IT’S a mystery why they ever called this the festive season.
Christmas is all sorts of things to all sorts of people but to many of us the lead-up is the time when those who normally don’t drink usually get sloshed, plastered, bombed, merry or just plain drunk.
The usual setting for this piece of annual frivolity is the dreaded institution called the office party, and there’s dozens now in full flight in Orange.
You know, the gathering where ambitious young employees wonder whether they dare call the boss by his first name as he dispenses lots of beer and chardonnay.
It’s the gathering where the delight of having some Scotch sloshed into what you thought was your half-empty glass turns sour when you discover it was really someone else’s parked vodka cruiser.
If the party is held in the workshop there’s the fixed-smile bliss of drinking beer from a chipped coffee mug and wine from a paper cup.
But it all goes on until everyone is three sheets to the wind.
Next morning, what you had to drink comes home, not just to roost but to crow.
And besides the headache, there’s always that nagging little worry in the back of your mind: Just what did I say to the boss?
There’s only two remedies. Time and rest, promising yourself you won’t ever touch another drop as long as you live.
At least not until next year.
Welshman should retaliate
RUGBY league dribblers in the Sydney Press have been giving new NRL chief executive officer David Smith a tough time because they reckon he’s ‘a posh and upper-class’ Welshman better suited to the rah rahs.
They say he wouldn’t know what it was like to queue at a suburban ground for a beer or a meat pie and wouldn’t know the difference between a chicken wing and a shoulder charge.
Well, they’re brave words coming from writers who are experts on serving us beat-ups almost every day.
David Smith should retaliate by holding his press conferences in Welsh to keep them guessing but the end result would probably be the same after they add a bit of colour.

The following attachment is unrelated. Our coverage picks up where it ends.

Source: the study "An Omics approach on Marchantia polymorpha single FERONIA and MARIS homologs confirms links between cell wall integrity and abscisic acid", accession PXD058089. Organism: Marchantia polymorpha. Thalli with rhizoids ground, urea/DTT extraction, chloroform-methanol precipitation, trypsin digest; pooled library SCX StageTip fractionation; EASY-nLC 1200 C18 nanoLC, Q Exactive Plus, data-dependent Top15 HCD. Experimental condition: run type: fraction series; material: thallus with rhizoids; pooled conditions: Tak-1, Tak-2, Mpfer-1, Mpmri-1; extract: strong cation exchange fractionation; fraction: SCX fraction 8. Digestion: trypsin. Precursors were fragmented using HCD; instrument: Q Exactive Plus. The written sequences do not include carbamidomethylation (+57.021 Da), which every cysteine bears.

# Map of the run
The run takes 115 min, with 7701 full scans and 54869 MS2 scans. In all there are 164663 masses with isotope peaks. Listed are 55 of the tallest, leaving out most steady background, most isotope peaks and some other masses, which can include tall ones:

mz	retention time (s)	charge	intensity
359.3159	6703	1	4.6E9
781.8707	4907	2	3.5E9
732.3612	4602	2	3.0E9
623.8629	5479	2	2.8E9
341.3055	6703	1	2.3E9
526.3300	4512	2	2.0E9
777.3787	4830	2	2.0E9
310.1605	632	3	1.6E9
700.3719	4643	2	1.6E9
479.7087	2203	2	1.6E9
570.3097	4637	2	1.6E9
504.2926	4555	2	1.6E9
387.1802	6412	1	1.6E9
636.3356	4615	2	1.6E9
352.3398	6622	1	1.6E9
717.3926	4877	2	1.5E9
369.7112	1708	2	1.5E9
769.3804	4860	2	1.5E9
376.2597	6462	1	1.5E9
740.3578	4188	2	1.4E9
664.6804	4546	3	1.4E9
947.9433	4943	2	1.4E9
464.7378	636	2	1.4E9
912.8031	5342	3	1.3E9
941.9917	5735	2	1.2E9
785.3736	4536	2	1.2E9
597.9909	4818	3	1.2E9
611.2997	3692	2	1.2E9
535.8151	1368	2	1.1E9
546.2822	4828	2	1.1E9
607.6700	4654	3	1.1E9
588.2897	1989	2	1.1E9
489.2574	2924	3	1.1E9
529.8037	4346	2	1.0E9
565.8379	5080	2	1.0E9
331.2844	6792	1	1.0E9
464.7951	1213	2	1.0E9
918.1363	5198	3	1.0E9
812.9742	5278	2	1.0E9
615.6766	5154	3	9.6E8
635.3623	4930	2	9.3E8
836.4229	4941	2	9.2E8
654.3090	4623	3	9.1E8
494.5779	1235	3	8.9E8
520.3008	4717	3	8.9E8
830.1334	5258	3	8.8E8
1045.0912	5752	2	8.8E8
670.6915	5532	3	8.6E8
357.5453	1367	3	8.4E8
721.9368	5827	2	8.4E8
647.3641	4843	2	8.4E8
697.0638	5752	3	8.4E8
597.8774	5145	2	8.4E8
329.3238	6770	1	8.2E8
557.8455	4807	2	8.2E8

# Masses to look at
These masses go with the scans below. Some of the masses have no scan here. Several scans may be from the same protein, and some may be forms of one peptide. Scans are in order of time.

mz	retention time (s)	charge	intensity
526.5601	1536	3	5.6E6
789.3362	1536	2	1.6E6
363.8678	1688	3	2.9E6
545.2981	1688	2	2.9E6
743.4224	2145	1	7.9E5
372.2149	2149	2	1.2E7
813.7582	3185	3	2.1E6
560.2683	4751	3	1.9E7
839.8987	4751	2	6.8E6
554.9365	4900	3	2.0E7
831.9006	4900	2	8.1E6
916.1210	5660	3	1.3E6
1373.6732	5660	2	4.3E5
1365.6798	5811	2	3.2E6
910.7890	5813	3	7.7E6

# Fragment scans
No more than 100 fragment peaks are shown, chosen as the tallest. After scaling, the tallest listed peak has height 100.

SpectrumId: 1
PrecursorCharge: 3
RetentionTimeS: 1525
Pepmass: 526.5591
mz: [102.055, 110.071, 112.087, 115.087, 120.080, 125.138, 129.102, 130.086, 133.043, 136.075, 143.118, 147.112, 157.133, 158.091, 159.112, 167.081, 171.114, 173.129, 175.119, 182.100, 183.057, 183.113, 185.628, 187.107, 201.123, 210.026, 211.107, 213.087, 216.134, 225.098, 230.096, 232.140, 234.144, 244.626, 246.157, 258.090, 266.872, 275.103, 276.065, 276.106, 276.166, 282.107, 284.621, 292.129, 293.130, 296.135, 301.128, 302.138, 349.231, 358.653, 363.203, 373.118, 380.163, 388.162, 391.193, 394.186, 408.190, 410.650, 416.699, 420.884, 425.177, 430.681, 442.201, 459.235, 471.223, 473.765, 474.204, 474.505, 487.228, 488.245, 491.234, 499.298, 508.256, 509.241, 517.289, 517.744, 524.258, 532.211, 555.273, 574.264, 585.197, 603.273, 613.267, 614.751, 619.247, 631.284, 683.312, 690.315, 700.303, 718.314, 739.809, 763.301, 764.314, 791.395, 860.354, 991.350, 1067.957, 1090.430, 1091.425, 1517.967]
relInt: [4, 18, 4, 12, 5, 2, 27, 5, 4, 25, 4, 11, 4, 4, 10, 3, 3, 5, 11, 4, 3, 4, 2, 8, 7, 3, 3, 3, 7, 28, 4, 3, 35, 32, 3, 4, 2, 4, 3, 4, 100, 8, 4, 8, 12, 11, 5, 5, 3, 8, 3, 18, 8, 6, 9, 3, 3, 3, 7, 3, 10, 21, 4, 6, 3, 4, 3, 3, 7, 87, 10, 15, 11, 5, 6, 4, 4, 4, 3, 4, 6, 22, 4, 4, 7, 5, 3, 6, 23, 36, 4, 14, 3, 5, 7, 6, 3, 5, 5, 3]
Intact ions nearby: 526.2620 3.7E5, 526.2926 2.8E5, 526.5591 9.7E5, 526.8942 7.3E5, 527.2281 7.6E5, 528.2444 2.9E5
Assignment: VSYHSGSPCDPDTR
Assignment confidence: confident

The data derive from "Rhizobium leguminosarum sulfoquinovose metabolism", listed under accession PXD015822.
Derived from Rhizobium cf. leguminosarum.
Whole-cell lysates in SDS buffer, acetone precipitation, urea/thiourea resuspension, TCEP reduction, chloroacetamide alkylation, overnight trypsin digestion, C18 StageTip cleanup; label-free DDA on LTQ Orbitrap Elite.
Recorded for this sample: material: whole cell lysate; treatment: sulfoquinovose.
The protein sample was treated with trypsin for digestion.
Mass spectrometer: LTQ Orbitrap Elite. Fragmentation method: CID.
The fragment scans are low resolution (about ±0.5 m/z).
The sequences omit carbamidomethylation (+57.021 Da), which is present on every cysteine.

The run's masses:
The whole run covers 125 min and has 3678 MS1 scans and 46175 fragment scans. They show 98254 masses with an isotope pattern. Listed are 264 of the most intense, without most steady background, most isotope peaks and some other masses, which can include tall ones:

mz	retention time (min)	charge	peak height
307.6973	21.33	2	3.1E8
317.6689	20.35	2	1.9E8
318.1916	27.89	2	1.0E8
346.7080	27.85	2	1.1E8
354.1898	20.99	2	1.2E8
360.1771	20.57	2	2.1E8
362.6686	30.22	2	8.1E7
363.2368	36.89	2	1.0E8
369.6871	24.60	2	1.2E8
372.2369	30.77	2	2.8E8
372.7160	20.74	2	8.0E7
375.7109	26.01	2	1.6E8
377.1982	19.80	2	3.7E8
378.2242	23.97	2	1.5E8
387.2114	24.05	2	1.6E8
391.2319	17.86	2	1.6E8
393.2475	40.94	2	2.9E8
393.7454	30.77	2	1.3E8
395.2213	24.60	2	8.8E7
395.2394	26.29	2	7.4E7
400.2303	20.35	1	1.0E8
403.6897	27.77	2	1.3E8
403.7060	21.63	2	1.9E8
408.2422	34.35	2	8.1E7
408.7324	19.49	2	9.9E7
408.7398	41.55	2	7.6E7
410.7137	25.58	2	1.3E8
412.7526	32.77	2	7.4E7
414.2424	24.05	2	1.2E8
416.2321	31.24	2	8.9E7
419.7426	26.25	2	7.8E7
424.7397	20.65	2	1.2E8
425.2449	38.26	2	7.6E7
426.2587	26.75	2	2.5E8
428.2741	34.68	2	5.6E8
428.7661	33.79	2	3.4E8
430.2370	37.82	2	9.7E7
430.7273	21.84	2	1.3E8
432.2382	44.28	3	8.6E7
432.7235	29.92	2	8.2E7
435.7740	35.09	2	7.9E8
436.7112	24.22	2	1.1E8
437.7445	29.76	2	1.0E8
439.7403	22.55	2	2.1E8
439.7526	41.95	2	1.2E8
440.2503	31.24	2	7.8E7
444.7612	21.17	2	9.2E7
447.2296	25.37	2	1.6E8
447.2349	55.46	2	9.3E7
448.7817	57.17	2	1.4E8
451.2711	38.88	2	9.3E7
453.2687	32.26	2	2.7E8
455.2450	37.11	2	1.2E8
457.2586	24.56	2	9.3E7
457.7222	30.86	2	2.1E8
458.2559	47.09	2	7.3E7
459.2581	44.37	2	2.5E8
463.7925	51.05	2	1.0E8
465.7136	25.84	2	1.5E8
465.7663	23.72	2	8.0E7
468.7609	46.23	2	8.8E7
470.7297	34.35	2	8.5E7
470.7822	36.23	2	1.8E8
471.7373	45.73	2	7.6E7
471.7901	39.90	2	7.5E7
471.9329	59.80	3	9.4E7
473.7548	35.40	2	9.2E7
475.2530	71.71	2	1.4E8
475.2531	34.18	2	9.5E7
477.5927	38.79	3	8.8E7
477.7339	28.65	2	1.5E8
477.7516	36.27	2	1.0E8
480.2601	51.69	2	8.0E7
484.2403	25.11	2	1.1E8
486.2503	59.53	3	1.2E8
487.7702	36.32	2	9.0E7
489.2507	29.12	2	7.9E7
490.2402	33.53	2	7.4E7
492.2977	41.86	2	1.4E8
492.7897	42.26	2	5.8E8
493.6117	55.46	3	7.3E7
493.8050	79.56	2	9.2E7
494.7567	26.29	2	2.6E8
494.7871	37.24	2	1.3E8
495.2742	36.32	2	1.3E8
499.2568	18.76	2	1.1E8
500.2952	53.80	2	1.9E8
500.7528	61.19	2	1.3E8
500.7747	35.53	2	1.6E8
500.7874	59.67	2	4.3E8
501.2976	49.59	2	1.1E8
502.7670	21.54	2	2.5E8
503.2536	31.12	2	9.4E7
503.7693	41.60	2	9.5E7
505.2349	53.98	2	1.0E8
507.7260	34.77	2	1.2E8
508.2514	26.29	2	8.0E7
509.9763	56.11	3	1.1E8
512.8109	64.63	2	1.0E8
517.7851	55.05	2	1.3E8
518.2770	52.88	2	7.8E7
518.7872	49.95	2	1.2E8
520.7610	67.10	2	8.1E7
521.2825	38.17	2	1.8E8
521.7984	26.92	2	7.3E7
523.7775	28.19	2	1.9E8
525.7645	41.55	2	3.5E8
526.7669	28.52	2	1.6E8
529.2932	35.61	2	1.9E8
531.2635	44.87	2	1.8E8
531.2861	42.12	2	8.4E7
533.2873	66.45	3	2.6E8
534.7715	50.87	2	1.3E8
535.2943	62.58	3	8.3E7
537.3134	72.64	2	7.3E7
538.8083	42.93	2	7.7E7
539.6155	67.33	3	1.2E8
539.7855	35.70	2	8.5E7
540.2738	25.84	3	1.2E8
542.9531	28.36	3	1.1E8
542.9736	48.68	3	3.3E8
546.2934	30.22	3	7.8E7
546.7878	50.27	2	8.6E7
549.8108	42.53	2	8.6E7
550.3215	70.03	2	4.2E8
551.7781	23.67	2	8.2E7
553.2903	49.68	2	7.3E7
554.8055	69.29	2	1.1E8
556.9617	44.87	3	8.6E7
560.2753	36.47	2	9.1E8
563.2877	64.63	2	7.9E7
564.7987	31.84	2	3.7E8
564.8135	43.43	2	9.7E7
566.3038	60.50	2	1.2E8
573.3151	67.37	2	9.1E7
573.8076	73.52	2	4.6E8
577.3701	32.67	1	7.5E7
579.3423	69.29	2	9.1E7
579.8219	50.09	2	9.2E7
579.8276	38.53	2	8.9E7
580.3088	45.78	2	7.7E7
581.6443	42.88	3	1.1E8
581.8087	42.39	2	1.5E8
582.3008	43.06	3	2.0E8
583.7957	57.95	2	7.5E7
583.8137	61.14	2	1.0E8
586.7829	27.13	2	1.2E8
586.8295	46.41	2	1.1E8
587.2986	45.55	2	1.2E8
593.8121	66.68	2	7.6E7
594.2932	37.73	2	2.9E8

Journalist: “Good afternoon.”
Mr Smith: “Prynhawn da.” (Good afternoon)
Journalist: “The players are concerned about the salary cap.”
Mr Smith: “Maent yn breuddwydio am ei.” (They dream about it).
Journalist: “Orrrh, uummm...Can you give me an exclusive on what you intend to do?”
Mr Smith: “Y Ddraig Goch ddyry gychwyn.” (The red dragon will show the way).
Journalist: “Uummmm. I’m a little puzzled...”
Mr Smith: “‘N sylweddol.” (really)
Journalist: “The salary cap..?”
Mr Smith: “Dal ati, daliwch ati.” (Keep at it, don’t give up)
Journalist: “Oh. You’re going to look at it?”
Mr Smith: “Yr wyf yn darllen llyfr weithiau.” (I read a book sometimes)
Journalist: “Well...Uuummm. Thanks anyway.”
Mr Smith: “Nadolig llawen.” (Merry Christmas)
The story in the sports pages the next day would go something like this: “New NRL chief doesn’t intend to increase the salary cap and players are furious. He’s never been to a league game and doesn’t know the name of the Australian captain. He’s also not aware the referees almost destroyed this year...”
Well, as they say, you can’t let the truth get in the way of a good story.
A group of middle managers at Electrolux is given an assignment to measure the height of a flagpole so they go out with ladders and tape measures.
But they’re falling off the ladders, dropping the tapes and the whole exercise is a disaster.
An engineer comes along and sees what they’re trying to do, pulls the flagpole out of the ground, lays it flat, measures it from end to end, gives the measurement to one of the managers and goes on his way.
One manager turns to another and laughs: “Isn’t that just like an engineer? We’re looking for the height and he gives us the length.”
Zig Zag good news
IT’S welcome news work on upgrading Lithgow’s Zig Zag Railway is beginning to get up steam again after operations were closed down last June when a statutory authority safety regulator of the NSW Government listed 150 faults in the railway’s safety management.
The co-operative now has a plan to fix the problems and hopes to get the wheels turning again by July next year.
The historic Zig Zag was hailed around the world as a masterpiece of engineering when it was opened in 1869 but major bottlenecks forced its replacement in 1910.
The tourist railway is Lithgow’s most popular attraction and the city obviously has been the loser since it closed.
Thousands of people a year rode the Zig Zag to the pungent smell of coal smoke and soot, the hissing of excess steam and the ear-splitting screech of brakes as the great tin dinosaurs lumbered down the precipitous journey to the valley below.